23. 1-Market Segmentation (2/3) • The trick is to determine which characteristics are useful to create a useful subgroup that could benefit from a particular product Example: Manufacturer of cookie created a new product for brunettes Vitamin supplements targeted to senior citizens with silver hair

  24. 1-Market Segmentation (3/3) • Characteristics that form the basis for segmenting the market are specific to product • In nutrition, dietetic practitioners have segmented their clients based on medical diagnosis (CVD, renal, …)

  25. 2-Market Targeting (1/2) • Once market segments are identified, they need to be evaluated to see if it is feasible to develop a product for that market • Factors to evaluate include: • Size of the segment • Anticipated growth of segment • Attractiveness of segment (vs. competition) • Brand loyalty • Resources required to get a product to market (product development, promotion, ..) • Return on investment (revenue generation)

  26. 2-Market Targeting (2/2) • The goal in target marketing is selection of the market that will need, want, and demand the product

  27. 3-Market Positioning • After target market is identified, product must be positioned • Position is how product is perceived by customers relative to other similar products • Products are positioned on the basis of: • Attribute (physical, sensory, price) • Use

  28. Market Research • Necessary to find out about potential markets • Market research begins with defining the goal or problem and gathering data to understand all aspects • Market research provides information on: • Knowledge • Belief • Attitude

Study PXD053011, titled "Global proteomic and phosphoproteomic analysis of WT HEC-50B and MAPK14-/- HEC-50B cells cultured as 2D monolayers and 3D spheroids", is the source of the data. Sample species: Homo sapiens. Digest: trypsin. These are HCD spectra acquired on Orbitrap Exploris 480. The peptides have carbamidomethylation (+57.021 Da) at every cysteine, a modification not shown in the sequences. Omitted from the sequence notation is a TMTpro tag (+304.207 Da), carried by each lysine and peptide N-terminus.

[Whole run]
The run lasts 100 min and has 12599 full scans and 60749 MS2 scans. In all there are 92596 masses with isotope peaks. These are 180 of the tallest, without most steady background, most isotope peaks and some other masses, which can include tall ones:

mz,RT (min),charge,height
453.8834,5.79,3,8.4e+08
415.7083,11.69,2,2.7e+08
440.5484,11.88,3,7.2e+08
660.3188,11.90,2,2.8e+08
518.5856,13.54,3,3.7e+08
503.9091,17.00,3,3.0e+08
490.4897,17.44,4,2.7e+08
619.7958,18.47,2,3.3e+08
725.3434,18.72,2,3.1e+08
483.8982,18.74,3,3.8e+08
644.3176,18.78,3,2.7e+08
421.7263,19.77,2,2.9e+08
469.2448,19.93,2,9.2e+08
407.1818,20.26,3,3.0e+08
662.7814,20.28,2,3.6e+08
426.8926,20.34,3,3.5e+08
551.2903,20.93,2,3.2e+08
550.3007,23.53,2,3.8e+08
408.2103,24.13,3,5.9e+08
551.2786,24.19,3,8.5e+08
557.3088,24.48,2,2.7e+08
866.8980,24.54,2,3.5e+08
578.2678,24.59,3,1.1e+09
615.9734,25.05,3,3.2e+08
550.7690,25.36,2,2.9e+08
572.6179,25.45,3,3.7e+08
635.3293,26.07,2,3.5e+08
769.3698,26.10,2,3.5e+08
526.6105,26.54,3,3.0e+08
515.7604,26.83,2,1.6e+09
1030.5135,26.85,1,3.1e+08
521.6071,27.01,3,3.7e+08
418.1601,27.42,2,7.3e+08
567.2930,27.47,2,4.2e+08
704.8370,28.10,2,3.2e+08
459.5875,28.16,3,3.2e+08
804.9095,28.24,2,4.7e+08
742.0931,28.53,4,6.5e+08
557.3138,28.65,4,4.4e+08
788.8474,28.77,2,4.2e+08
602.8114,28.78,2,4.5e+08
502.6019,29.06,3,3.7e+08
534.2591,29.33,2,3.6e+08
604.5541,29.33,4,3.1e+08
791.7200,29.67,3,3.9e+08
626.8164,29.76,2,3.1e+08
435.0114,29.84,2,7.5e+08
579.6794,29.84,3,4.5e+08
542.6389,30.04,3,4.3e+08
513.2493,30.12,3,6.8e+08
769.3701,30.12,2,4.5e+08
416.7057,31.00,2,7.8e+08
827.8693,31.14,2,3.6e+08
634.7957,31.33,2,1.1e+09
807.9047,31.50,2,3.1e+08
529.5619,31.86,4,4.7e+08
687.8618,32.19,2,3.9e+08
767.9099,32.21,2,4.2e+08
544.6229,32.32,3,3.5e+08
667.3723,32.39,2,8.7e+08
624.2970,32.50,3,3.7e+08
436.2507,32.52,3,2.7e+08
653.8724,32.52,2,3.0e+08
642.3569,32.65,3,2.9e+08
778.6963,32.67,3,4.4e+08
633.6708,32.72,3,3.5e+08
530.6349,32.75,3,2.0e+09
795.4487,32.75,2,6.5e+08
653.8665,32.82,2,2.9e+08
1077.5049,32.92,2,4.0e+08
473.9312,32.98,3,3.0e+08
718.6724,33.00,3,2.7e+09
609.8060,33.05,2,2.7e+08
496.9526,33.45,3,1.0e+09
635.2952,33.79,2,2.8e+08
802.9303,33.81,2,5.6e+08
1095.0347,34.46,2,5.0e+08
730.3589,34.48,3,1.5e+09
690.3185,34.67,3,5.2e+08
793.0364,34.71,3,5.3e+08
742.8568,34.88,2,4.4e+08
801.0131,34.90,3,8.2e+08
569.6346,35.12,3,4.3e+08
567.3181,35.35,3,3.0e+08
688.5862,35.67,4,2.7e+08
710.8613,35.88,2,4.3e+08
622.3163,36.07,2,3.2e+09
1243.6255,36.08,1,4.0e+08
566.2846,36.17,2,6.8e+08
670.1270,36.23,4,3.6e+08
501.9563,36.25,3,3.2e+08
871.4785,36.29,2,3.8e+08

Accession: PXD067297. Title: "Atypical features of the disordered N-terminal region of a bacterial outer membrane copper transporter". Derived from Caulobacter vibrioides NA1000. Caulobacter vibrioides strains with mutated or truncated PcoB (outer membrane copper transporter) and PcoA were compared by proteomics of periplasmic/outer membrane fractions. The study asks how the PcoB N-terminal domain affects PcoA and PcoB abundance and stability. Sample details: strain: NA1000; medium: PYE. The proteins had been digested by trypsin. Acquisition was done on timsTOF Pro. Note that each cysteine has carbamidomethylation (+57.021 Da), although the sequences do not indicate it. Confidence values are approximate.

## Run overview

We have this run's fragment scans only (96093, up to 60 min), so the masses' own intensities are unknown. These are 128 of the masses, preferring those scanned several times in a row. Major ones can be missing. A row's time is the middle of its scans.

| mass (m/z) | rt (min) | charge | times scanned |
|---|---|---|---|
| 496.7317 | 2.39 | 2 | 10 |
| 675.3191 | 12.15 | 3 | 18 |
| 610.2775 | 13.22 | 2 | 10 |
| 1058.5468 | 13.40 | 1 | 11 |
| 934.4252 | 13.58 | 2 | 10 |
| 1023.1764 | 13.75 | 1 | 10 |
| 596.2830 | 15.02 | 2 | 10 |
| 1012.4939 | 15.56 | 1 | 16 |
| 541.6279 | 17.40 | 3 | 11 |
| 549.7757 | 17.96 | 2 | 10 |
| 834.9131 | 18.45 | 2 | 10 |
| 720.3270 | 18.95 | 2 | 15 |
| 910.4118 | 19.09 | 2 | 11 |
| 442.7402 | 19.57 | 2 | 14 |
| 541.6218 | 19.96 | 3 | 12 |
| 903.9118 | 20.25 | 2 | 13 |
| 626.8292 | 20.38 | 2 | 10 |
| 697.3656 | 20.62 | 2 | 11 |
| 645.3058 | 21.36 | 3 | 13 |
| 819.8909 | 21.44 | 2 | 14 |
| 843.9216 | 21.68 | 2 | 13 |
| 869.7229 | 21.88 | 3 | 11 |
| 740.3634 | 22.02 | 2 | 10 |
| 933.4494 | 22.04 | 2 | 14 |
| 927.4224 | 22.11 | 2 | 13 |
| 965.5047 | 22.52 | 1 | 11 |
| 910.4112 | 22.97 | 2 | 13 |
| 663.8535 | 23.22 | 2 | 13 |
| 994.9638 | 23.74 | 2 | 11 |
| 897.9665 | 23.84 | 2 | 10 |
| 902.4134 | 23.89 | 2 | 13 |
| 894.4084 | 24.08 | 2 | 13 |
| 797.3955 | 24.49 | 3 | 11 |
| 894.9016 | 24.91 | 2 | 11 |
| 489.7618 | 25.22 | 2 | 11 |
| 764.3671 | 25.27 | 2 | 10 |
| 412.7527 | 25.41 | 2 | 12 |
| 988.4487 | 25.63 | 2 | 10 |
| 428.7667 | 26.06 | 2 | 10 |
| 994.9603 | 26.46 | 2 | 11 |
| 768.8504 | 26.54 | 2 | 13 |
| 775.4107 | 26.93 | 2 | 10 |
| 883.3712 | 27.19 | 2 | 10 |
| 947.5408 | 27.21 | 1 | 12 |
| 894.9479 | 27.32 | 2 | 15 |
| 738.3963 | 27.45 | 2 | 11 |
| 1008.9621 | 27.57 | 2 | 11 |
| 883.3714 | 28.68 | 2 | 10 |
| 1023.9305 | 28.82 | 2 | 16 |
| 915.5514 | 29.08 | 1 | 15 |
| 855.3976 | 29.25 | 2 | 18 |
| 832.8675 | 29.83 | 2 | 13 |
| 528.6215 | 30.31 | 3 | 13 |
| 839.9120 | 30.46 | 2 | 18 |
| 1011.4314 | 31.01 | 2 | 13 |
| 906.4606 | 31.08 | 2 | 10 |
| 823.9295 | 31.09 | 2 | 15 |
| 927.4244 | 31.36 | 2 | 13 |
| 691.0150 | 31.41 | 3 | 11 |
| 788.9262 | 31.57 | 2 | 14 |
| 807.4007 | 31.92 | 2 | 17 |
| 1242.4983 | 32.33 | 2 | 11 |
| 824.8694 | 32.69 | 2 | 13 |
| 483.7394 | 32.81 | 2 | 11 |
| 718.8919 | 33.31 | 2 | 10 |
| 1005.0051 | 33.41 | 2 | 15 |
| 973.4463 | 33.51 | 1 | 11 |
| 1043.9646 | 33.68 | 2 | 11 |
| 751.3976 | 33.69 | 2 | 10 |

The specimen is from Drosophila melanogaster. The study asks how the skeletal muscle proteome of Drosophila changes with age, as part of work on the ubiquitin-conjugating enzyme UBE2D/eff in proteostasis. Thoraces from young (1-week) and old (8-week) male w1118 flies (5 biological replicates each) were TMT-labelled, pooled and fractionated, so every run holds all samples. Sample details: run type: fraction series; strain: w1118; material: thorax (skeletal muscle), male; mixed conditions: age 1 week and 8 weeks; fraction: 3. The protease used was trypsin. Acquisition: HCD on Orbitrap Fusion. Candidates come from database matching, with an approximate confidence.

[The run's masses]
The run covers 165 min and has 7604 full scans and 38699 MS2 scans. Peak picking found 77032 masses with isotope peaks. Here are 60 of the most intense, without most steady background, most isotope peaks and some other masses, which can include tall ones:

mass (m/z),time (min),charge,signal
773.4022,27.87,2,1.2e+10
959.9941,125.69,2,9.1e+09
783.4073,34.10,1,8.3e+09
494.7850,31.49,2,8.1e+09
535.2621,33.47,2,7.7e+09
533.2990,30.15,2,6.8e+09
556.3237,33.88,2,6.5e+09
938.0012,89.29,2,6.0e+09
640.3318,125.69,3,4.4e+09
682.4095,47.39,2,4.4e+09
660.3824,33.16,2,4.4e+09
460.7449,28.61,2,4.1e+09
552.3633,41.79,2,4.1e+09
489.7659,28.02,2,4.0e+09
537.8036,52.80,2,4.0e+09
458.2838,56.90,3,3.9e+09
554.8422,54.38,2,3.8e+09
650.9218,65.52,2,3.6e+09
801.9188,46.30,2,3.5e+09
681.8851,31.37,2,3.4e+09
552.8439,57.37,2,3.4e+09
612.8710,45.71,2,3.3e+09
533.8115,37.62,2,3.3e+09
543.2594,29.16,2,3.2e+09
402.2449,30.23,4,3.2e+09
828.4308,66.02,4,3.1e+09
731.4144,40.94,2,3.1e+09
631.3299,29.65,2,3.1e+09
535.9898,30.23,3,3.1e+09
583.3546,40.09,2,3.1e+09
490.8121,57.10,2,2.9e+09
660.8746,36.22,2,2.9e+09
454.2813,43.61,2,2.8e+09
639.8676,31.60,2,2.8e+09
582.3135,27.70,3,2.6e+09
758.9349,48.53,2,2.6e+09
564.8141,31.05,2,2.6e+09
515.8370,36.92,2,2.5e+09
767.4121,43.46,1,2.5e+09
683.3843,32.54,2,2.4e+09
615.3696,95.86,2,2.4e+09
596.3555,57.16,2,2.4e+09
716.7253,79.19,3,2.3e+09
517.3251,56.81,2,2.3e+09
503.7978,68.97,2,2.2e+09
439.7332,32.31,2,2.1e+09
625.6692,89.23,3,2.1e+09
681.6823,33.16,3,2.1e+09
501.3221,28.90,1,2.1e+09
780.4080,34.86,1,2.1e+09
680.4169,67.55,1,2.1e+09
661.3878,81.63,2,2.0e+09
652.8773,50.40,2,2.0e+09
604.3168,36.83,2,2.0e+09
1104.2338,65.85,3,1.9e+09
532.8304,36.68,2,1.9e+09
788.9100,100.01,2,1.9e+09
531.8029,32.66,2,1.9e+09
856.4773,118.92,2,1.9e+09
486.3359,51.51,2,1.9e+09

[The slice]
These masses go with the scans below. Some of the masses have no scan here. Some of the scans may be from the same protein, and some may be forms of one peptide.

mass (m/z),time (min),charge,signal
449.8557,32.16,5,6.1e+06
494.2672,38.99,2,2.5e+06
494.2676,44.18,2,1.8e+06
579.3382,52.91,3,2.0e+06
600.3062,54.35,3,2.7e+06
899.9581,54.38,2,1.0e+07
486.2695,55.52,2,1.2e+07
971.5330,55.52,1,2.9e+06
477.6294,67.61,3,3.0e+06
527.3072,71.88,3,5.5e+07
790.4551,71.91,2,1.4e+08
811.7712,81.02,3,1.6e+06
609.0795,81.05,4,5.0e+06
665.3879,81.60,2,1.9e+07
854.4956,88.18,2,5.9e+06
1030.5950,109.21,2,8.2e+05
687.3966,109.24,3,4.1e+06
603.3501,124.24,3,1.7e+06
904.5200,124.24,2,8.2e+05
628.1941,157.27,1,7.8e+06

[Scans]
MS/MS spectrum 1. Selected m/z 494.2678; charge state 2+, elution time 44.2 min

29. Market Research • Market research is conducted to identify a target market or to determine actual needs, wants, and demands of a specific group • Market research: • Needs identification • Information gathering • Primary Data • Secondary Data • Data Analysis

  30. Market Research • Choice whether to use primary or secondary data or a combination of them depends on: • Information already available • Money available for market research

  31. Marketing Mix • Marketing mix has four components, four P’s of marketing: • Product • Place • Price • Promotion

  32. Marketing Mix

  33. Product • Anything offered to consumers to satisfy their needs, wants, and demands • Products can be: • Goods • Durable goods: Ovens, computers, furniture, … • Non-durable goods: Dishes, uniforms, .. • Perishable goods: Meat, fresh food products, .. • Services: intangible products, … • Places • Activities • Ideas/advice

  34. Place • Location where tangible goods are offered and also includes the product’s distribution system (storage, delivery system, transport, ..) • For intangible products place denotes the location where a service is offered (daycare center, shopping mall, …)

  35. Price • Most critical component of the marketing mix • Price is the component most evident to the consumer • Price is often regarded as a competitive tool • They should take into account: • Competition • Profit margins • Discounts

  36. Promotion • The means to introduce the product to the targeted audience • It is communicating a message through a variety of mediums to create awareness and promote action • Advertising for instance is an important part of a promotional campaign

  37. Summary Table of Marketing Mix Decisions